This matter is before the court on plaintiff's motion for reconsideration of the court's order of September 8, 2006 (docket # 94), which substantially denied plaintiff's motion for discovery sanctions and other relief. For the reasons set forth below, the court finds that plaintiff's motion is meritless. The motion (docket # 100) will therefore be denied without the necessity of a response by defendant or a hearing. See W.D. MICH. LCIVR 7.4(b).
This is a diversity action brought by a former student of the Thomas M. Cooley Law School. Plaintiff sues under the Michigan Persons With Disabilities Civil Rights Act, MICH. COMP. LAWS § 37.1101-.37.1607, alleging that the law school failed to grant her reasonable accommodations necessitated by problems with her vision. Part of the factual underpinning of plaintiff's case is the allegation that the computer systems maintained by the law school to assist persons with visual disabilities repeatedly malfunctioned, especially during plaintiff's final examinations.
On August 18, 2006, plaintiff's counsel, Joseph Curi, filed a discovery motion denominated "Plaintiff's Motion to Compel Defendant Law School to Provide Work Orders in Compliance with the May 5, 2006 Discovery Order, to Allow for the Re-Taking of Depositions, to Extend Discovery, and For Sanctions." (docket # 84). The gravamen of plaintiff's motion was that the law school had violated the court's discovery order entered on May 5, 2006, by failing "to provide Plaintiff with the work orders outlined in the May 5, 2006 discovery order." (Motion, 2). The court's discovery order required, among other things, that defendant produce all work orders to the IT Department involving three specified rooms in defendant's Lansing campus for the period July 30, 2002 through December 31, 2003. (Order, docket # 73, C). Plaintiff's attached brief set forth a number of arguments concerning defendant's alleged failure to produce the work orders required by the May 5 discovery order. Among the relief requested was an order "compelling Defendant law school to produce, at the law school's expense, all of the work orders outlined in the May 5, 2006 Discovery Order." (Brief, docket # 84, at 13). At no point in her motion or brief did plaintiff seek an order compelling the law school to allow plaintiff's expert an opportunity to do his own inspection and investigation of defendant's database to extract allegedly relevant information.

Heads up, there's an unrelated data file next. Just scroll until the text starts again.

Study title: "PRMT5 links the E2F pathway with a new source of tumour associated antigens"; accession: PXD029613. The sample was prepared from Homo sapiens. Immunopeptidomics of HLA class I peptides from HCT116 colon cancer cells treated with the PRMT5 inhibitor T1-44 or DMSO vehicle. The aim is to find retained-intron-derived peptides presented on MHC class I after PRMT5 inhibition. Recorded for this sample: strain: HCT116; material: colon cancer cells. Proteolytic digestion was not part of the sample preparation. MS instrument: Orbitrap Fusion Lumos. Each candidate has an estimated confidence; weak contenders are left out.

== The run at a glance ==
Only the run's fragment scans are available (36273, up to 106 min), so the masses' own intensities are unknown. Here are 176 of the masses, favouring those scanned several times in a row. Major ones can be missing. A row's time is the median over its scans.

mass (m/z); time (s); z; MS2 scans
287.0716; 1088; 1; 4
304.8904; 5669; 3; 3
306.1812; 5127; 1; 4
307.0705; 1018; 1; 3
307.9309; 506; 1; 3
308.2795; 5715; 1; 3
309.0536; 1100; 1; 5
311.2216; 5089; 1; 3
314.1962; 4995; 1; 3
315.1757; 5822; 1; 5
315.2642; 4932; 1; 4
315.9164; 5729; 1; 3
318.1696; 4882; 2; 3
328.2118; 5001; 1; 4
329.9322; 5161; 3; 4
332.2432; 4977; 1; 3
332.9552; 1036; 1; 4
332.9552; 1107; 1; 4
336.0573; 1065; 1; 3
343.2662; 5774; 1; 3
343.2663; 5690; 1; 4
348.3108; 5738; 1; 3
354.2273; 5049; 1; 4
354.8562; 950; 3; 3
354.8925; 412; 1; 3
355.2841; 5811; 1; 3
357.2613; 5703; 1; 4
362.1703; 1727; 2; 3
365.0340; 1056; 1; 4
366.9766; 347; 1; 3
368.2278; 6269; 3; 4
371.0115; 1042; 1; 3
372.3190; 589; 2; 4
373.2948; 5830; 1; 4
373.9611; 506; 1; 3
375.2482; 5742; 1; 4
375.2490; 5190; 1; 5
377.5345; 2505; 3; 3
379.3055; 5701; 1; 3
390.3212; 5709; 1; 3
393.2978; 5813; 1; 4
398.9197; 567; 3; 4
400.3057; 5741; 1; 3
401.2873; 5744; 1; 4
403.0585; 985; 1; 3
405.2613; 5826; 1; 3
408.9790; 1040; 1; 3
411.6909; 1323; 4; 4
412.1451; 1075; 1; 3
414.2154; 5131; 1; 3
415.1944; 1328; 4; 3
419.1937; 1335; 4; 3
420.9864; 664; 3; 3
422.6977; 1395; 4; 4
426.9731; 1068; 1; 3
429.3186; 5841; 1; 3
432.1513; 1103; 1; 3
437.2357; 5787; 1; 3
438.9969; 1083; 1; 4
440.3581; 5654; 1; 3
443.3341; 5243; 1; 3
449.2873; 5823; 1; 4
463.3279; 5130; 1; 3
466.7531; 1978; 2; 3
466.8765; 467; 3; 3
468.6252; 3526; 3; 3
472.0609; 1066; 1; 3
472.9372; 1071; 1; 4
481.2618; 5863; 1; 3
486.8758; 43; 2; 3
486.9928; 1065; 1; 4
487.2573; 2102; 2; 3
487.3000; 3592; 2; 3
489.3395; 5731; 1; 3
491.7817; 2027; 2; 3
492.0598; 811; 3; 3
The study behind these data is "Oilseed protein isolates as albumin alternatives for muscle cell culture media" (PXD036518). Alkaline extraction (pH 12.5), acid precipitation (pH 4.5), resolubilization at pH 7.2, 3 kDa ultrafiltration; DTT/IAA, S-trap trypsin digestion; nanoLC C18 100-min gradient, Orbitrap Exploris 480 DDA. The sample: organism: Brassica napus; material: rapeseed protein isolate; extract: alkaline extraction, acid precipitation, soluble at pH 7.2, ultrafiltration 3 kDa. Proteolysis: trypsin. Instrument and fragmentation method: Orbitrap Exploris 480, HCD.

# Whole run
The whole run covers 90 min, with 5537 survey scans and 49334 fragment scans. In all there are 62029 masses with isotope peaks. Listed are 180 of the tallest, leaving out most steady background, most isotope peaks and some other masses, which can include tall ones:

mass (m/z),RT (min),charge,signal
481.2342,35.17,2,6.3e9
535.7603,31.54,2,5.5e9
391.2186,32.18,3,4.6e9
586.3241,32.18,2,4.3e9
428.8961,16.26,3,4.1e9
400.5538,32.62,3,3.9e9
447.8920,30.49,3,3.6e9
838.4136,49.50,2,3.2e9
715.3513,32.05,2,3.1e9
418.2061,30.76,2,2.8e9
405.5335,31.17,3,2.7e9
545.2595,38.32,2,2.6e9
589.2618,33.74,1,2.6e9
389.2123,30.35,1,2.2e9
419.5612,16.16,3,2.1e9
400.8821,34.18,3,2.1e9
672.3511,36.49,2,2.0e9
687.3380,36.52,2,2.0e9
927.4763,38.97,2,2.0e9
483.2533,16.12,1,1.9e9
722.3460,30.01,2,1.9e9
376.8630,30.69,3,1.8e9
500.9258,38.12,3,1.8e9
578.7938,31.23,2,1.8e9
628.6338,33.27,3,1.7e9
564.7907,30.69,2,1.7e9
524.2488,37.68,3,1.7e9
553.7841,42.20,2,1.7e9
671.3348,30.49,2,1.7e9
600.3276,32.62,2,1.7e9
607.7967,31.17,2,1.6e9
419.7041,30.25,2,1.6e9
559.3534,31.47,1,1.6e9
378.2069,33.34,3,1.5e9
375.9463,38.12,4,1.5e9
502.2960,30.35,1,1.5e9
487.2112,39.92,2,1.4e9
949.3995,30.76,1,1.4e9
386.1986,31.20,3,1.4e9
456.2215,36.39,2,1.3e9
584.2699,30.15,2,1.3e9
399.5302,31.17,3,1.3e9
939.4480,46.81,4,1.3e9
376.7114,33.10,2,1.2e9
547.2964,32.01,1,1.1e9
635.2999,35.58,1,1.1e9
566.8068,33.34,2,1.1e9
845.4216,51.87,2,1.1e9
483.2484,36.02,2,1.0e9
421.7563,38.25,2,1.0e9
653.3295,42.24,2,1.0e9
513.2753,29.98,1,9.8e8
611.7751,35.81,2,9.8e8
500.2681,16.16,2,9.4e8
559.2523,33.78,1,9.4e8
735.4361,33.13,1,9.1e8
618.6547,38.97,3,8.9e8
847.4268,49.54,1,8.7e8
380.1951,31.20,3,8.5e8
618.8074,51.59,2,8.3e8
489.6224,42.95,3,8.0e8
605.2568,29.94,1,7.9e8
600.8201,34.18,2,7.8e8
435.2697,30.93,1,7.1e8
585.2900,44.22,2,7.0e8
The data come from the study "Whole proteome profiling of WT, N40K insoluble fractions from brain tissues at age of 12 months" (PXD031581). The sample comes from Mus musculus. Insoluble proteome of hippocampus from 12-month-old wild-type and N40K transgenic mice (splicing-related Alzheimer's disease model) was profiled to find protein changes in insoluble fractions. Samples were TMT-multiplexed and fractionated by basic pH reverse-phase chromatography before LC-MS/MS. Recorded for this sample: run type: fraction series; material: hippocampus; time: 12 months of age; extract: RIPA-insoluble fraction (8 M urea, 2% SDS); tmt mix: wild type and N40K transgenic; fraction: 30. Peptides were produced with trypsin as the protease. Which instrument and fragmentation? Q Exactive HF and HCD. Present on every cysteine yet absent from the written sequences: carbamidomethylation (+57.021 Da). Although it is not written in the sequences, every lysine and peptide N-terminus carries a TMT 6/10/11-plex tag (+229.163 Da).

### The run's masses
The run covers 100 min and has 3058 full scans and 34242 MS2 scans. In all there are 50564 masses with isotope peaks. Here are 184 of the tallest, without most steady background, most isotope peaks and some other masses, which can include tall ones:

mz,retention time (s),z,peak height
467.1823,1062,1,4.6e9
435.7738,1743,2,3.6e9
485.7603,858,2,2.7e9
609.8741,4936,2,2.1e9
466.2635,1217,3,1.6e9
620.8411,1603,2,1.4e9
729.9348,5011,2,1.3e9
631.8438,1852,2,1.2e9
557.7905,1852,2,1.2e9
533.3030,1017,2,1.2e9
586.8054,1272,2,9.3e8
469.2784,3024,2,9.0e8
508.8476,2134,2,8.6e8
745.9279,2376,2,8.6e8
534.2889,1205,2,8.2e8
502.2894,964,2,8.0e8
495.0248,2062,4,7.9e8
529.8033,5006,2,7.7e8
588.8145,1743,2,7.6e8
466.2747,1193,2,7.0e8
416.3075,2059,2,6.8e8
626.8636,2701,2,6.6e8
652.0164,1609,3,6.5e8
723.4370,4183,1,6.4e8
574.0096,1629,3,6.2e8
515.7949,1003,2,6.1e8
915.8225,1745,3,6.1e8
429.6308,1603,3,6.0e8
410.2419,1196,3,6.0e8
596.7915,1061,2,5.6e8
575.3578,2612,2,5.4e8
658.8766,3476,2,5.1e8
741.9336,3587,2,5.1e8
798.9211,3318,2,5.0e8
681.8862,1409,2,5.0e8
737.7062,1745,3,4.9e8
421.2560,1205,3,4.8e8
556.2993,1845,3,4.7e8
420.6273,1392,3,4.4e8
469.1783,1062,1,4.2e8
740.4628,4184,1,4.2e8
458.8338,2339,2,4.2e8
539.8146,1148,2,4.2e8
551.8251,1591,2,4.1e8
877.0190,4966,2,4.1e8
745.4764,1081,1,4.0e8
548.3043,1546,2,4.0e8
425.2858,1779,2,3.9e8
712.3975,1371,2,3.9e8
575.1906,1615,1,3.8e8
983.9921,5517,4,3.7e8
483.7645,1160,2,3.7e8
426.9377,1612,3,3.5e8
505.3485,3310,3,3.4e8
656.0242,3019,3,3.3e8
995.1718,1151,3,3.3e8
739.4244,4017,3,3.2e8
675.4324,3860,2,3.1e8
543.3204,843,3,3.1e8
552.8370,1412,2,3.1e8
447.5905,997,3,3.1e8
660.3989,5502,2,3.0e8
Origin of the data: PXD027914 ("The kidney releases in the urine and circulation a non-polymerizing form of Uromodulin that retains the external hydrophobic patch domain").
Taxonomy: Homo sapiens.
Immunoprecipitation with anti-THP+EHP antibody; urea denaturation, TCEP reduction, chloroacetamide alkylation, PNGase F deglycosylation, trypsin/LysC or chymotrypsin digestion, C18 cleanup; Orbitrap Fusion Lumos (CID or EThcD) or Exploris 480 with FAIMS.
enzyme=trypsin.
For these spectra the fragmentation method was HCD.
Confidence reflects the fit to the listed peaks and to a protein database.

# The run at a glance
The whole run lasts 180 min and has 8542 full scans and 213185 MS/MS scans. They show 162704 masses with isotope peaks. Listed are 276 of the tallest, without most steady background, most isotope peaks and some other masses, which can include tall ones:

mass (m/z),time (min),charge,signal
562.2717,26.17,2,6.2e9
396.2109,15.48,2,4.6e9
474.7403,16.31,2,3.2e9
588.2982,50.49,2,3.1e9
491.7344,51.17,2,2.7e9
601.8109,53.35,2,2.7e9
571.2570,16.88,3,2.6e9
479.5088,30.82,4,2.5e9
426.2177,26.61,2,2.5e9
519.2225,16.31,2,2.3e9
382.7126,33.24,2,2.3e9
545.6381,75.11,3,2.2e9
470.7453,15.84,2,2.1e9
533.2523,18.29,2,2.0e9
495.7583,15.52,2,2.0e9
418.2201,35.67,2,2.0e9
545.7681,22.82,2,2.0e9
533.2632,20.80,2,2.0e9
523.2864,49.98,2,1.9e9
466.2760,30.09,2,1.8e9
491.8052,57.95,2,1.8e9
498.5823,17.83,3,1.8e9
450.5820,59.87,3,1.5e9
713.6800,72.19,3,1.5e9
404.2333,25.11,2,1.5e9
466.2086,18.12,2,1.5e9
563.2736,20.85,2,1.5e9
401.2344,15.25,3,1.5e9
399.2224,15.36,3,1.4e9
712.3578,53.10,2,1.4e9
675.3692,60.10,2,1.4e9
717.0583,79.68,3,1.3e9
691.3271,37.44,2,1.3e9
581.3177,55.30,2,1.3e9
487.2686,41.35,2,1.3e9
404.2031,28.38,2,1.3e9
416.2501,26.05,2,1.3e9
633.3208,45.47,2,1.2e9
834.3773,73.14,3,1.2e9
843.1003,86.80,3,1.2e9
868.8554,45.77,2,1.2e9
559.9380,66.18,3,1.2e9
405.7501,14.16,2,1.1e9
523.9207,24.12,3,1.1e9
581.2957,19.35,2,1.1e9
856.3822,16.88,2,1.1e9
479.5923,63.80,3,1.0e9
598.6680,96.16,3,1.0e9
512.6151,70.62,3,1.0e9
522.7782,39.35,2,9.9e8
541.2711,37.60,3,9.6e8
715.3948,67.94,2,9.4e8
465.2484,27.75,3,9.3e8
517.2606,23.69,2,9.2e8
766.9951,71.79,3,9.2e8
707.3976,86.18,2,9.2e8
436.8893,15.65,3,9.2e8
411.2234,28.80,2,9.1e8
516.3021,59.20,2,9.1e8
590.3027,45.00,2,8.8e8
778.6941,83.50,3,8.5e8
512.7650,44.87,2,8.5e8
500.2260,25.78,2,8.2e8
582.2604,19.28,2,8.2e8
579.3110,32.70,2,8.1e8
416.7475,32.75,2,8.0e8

In response to plaintiff's motion, defendant presented the court with the affidavits of both Greg Colegrove (Director of IT Operations of Cooley Law School) and Sally Backofen (the law school's Director of Information Technology Services). (docket # 89, Exs. 2, 3). These affidavits directly rebutted plaintiff's allegations concerning defendant's alleged noncompliance with the court's discovery order and demonstrated that, to a significant extent, plaintiff and her counsel misunderstood the law school's system for assisting students and faculty with computer problems and for generating work orders.
The court conducted a hearing on plaintiff's motion to compel on September 8, 2006. The hearing consumed one hour and twenty-five minutes. Plaintiff was personally present. The focus of the hearing was whether defendant had complied with the court's previous discovery order, which required a new search for work orders covering three specific rooms in the law school's Lansing campus from July 30, 2002, through December 31, 2003. The defense affidavits disclosed that the law school had implemented a new computerized work order system at or around July 30, 2002, the beginning of the time period covered by the discovery order. The old system was called "Track It," while the new system was denominated "HelpStar." According to the Colegrove affidavit (docket # 89, Ex. 2, 4), the new HelpStar system was implemented on or about July 30, 2002, but the old Track It system continued in operation for a few months thereafter on a parallel basis. (Id.). The affidavit reported that the ability to electronically retrieve documents from the Track It system was lost when that system was discontinued. (Id.). However, the law school had previously produced in paper form several work orders that existed on the Track It system that fell into the relevant time period and were responsive to the court's order. Consequently, although it is no longer possible to search electronically for responsive documents dated within the two- or three-month "overlap" period, defendant was able to produce several responsive documents from this period that existed in paper form.